Book #23 of 2014: Paper Towns

It has become painfully obvious that I need to post reviews immediately after I read something, because I have already forgotten the entire plot of this book. I had to read a bunch of reviews on Goodreads and BN.com to jog my memory, and even now I am having difficulty separating this one from Looking for Alaska which is the first point I want to make: All John Green novels appear to be exactly the same, except the characters have different names and they take place in different settings. Other than that, the formula appears to be identical: quirky, awkward boy is in love with out-of-his-league girl, characters speak in painfully forced “hip” language, and everyone tries to much too hard to be deep and introspective.

Quentin is in love with Margo Roth Spiegelman (if I never have to read that name again, it will be too soon). Margo couldn’t care less about Q, but still shows up in his bedroom one night and drags him on a night-long adventure so she can get revenge on all of her “friends” who have wronged her at some point. She then disappears and the rest of the book is Q pining for her and setting out on a completely unbelievable road trip to find and rescue her.

I’ve now read all of Green’s work and I still don’t get it. Maybe I’m too old? The kids seem to love him and use words like “life changing” to describe his stories, but I just don’t buy them.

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Book #22 of 2014: Where She Went

I read If I Stay by Gayle Forman a few years ago when it came out, and it was OK. I enjoyed the general story, but there was a lot of rambling about music that I just couldn’t get into. I actually forgot most of the story, so I skimmed through the whole book as a refresher before I started Where She Went.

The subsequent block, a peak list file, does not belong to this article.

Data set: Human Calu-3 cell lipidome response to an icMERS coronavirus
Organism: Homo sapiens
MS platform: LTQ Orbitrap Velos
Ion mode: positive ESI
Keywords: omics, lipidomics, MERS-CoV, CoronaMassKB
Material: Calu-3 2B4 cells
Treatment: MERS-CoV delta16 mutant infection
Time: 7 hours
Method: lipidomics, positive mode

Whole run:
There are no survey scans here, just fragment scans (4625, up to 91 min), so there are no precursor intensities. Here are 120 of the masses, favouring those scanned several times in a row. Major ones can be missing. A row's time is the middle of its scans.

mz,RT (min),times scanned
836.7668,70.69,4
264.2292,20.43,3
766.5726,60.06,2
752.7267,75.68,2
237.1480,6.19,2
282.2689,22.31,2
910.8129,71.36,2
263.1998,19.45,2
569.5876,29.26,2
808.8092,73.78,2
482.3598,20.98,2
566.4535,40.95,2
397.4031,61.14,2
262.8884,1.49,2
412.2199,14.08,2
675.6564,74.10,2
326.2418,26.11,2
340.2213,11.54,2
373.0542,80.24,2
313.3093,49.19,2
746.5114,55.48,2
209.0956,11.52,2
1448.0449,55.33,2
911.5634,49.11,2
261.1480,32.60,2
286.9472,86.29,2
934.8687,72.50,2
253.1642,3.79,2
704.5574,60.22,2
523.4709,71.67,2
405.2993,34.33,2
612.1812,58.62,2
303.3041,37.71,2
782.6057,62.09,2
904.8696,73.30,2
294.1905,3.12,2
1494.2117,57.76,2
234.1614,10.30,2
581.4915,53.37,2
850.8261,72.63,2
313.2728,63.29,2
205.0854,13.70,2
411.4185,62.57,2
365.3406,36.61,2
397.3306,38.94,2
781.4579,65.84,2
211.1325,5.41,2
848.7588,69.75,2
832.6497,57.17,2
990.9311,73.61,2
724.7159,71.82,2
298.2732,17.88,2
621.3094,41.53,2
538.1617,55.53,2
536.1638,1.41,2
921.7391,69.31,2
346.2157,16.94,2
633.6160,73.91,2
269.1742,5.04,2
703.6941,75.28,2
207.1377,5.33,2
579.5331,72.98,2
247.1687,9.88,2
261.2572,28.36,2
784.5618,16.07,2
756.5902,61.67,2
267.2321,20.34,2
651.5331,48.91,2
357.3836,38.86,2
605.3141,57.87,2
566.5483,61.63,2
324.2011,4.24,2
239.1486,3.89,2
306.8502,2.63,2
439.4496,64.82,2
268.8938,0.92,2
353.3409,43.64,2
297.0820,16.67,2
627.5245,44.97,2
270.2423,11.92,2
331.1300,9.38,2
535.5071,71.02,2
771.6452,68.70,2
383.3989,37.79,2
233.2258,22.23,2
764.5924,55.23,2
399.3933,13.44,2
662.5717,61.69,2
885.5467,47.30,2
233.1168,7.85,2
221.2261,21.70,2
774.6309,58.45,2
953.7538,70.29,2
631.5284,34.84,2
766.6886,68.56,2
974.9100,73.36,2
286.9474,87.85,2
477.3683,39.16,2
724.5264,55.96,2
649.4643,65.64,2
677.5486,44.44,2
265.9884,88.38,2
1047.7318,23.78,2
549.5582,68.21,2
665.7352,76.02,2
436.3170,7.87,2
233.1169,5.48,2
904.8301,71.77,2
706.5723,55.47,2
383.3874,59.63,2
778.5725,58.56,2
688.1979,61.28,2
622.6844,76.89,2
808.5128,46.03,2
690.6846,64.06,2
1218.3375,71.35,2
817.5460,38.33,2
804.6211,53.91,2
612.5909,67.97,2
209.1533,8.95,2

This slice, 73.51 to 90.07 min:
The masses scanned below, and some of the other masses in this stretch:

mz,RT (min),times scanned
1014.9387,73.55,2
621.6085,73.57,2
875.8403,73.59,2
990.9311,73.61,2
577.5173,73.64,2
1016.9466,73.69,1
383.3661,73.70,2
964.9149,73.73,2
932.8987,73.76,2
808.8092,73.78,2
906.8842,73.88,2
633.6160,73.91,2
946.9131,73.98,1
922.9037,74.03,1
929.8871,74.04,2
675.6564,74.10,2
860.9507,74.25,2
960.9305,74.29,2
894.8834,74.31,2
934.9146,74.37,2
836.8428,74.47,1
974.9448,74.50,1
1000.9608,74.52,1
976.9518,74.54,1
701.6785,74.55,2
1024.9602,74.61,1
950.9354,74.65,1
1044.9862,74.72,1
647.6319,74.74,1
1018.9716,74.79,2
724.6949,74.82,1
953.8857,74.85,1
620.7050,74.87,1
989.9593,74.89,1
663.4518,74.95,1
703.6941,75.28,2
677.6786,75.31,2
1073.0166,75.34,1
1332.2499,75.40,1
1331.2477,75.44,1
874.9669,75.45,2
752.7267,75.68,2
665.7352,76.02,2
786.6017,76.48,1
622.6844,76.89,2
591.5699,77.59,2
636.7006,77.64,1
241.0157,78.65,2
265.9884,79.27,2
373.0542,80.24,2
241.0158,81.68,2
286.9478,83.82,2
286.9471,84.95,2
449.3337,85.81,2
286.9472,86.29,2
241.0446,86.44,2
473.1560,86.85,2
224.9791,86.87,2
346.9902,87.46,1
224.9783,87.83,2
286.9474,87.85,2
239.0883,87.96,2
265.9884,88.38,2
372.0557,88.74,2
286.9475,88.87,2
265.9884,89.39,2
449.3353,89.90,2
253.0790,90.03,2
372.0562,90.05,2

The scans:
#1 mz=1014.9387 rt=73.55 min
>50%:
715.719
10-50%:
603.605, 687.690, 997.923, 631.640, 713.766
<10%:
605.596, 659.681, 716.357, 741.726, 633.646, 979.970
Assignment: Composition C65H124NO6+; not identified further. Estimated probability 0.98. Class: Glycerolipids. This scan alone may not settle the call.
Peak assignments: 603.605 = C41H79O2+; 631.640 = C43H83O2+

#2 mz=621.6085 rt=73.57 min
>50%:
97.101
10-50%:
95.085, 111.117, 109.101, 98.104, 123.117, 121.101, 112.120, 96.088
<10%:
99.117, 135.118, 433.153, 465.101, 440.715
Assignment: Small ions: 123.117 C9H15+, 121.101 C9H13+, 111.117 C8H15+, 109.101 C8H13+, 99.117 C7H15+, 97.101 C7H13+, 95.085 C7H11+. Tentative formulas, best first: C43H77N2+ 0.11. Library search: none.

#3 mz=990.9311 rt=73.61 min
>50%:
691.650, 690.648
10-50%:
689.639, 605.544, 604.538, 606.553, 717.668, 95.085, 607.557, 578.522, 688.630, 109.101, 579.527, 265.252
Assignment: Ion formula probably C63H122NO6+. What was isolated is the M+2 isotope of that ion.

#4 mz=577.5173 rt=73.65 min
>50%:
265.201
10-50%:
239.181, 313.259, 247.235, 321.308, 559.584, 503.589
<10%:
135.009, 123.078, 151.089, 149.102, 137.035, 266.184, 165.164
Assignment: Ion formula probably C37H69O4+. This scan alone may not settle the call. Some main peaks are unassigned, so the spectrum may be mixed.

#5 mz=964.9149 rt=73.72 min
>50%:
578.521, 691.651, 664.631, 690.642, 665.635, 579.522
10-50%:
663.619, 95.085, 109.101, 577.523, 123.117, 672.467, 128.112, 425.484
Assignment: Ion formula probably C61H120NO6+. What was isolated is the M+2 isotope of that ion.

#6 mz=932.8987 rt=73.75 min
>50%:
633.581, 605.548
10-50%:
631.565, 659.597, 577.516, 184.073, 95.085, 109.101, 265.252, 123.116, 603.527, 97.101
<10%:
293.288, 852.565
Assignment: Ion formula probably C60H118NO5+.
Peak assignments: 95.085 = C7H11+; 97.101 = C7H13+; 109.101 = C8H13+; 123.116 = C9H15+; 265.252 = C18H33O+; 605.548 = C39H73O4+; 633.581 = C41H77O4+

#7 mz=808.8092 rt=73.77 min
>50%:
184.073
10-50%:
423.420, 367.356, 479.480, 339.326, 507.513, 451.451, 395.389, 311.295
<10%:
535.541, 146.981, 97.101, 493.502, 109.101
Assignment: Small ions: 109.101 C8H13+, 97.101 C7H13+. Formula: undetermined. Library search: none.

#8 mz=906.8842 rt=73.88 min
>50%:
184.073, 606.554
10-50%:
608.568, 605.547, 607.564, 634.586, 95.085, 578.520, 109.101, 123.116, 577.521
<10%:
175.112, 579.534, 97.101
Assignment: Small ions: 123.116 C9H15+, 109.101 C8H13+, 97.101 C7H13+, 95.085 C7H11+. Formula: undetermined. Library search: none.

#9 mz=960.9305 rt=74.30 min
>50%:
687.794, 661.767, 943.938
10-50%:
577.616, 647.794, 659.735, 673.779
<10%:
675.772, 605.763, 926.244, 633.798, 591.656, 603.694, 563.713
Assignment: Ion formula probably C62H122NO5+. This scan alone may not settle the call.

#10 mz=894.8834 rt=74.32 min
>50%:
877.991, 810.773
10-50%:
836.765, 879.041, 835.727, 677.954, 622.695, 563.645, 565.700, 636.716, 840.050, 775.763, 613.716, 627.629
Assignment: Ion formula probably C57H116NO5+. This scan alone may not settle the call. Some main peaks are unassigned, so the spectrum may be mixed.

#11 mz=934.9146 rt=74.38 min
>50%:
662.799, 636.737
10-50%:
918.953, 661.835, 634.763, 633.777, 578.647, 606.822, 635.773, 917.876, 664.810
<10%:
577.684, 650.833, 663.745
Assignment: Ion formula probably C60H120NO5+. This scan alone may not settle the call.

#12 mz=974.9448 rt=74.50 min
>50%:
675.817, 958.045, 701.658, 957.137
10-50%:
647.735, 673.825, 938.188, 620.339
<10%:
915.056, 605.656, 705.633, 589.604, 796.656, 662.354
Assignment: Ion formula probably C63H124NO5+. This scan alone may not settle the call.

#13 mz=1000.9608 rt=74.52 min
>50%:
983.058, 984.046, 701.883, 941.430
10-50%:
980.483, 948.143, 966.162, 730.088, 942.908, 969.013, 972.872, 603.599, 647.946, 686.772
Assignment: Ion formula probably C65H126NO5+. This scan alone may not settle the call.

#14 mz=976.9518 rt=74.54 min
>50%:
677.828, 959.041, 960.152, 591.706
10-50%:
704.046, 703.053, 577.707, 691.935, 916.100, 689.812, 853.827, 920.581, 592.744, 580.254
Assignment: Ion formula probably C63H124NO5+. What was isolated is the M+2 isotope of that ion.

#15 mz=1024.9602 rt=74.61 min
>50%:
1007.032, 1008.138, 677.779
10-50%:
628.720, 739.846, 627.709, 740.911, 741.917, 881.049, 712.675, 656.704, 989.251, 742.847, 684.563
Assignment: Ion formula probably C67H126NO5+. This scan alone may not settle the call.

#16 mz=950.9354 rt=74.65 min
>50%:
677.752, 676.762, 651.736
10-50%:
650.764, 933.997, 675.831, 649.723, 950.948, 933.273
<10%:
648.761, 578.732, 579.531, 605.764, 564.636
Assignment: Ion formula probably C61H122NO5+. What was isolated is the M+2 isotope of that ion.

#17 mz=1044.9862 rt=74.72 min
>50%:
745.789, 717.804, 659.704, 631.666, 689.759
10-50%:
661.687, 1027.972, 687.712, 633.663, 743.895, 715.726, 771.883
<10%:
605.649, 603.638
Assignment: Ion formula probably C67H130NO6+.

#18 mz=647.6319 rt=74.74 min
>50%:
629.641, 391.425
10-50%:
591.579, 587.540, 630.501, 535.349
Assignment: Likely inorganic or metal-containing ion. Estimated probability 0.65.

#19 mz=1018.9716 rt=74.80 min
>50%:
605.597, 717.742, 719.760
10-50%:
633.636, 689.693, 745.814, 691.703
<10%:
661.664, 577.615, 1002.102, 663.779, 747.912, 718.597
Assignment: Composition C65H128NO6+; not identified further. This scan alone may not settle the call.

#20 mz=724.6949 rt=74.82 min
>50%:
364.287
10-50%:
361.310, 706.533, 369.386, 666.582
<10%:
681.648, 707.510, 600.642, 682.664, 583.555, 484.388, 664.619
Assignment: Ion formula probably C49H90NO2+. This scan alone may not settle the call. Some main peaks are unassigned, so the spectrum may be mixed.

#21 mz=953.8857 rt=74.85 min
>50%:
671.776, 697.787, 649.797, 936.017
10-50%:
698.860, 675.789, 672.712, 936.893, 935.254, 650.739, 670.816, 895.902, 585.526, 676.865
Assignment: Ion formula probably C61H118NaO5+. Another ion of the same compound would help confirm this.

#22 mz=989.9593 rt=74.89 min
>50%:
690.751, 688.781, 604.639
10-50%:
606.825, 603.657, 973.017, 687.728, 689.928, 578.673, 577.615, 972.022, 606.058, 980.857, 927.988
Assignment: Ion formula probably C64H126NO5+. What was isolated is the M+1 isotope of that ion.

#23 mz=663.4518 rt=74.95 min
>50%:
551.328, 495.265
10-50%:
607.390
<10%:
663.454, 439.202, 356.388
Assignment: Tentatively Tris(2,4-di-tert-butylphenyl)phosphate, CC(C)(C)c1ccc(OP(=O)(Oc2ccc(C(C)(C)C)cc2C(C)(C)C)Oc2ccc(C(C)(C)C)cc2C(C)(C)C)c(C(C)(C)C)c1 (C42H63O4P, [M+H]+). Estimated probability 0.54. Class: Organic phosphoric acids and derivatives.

Where She Went continues the story after Mia’s accident and explains the relationship afterward from Adam’s perspective. It’s a few years later and they have completely lost touch. Adam is a famous rock star traveling the world, and Mia is an accomplished cello player. He runs into her one night when he is out wandering around NYC trying to avoid panic attacks related to his upcoming world tour, and they spend the evening into the wee hours reconnecting.

I liked this book slightly more than the first in the series. It was fun to see things from Adam’s point of view, as he is much less whiny and annoying than Mia. Once again there was WAY too much music talk for my taste, so I found myself skimming those parts if they started to drag on too much. I don’t really understand the superfans of these two books, but I suppose everyone is different and has different likes when it comes to books and writing styles. If you read If I Stay, I would recommend reading this one if only to finish the story and get some closure.

How to Stop Your Basement from Flooding with Sewage, and Other Adventures

So. We got a lot of rain last week. Like, 5 inches worth of rain in less than 24 hours.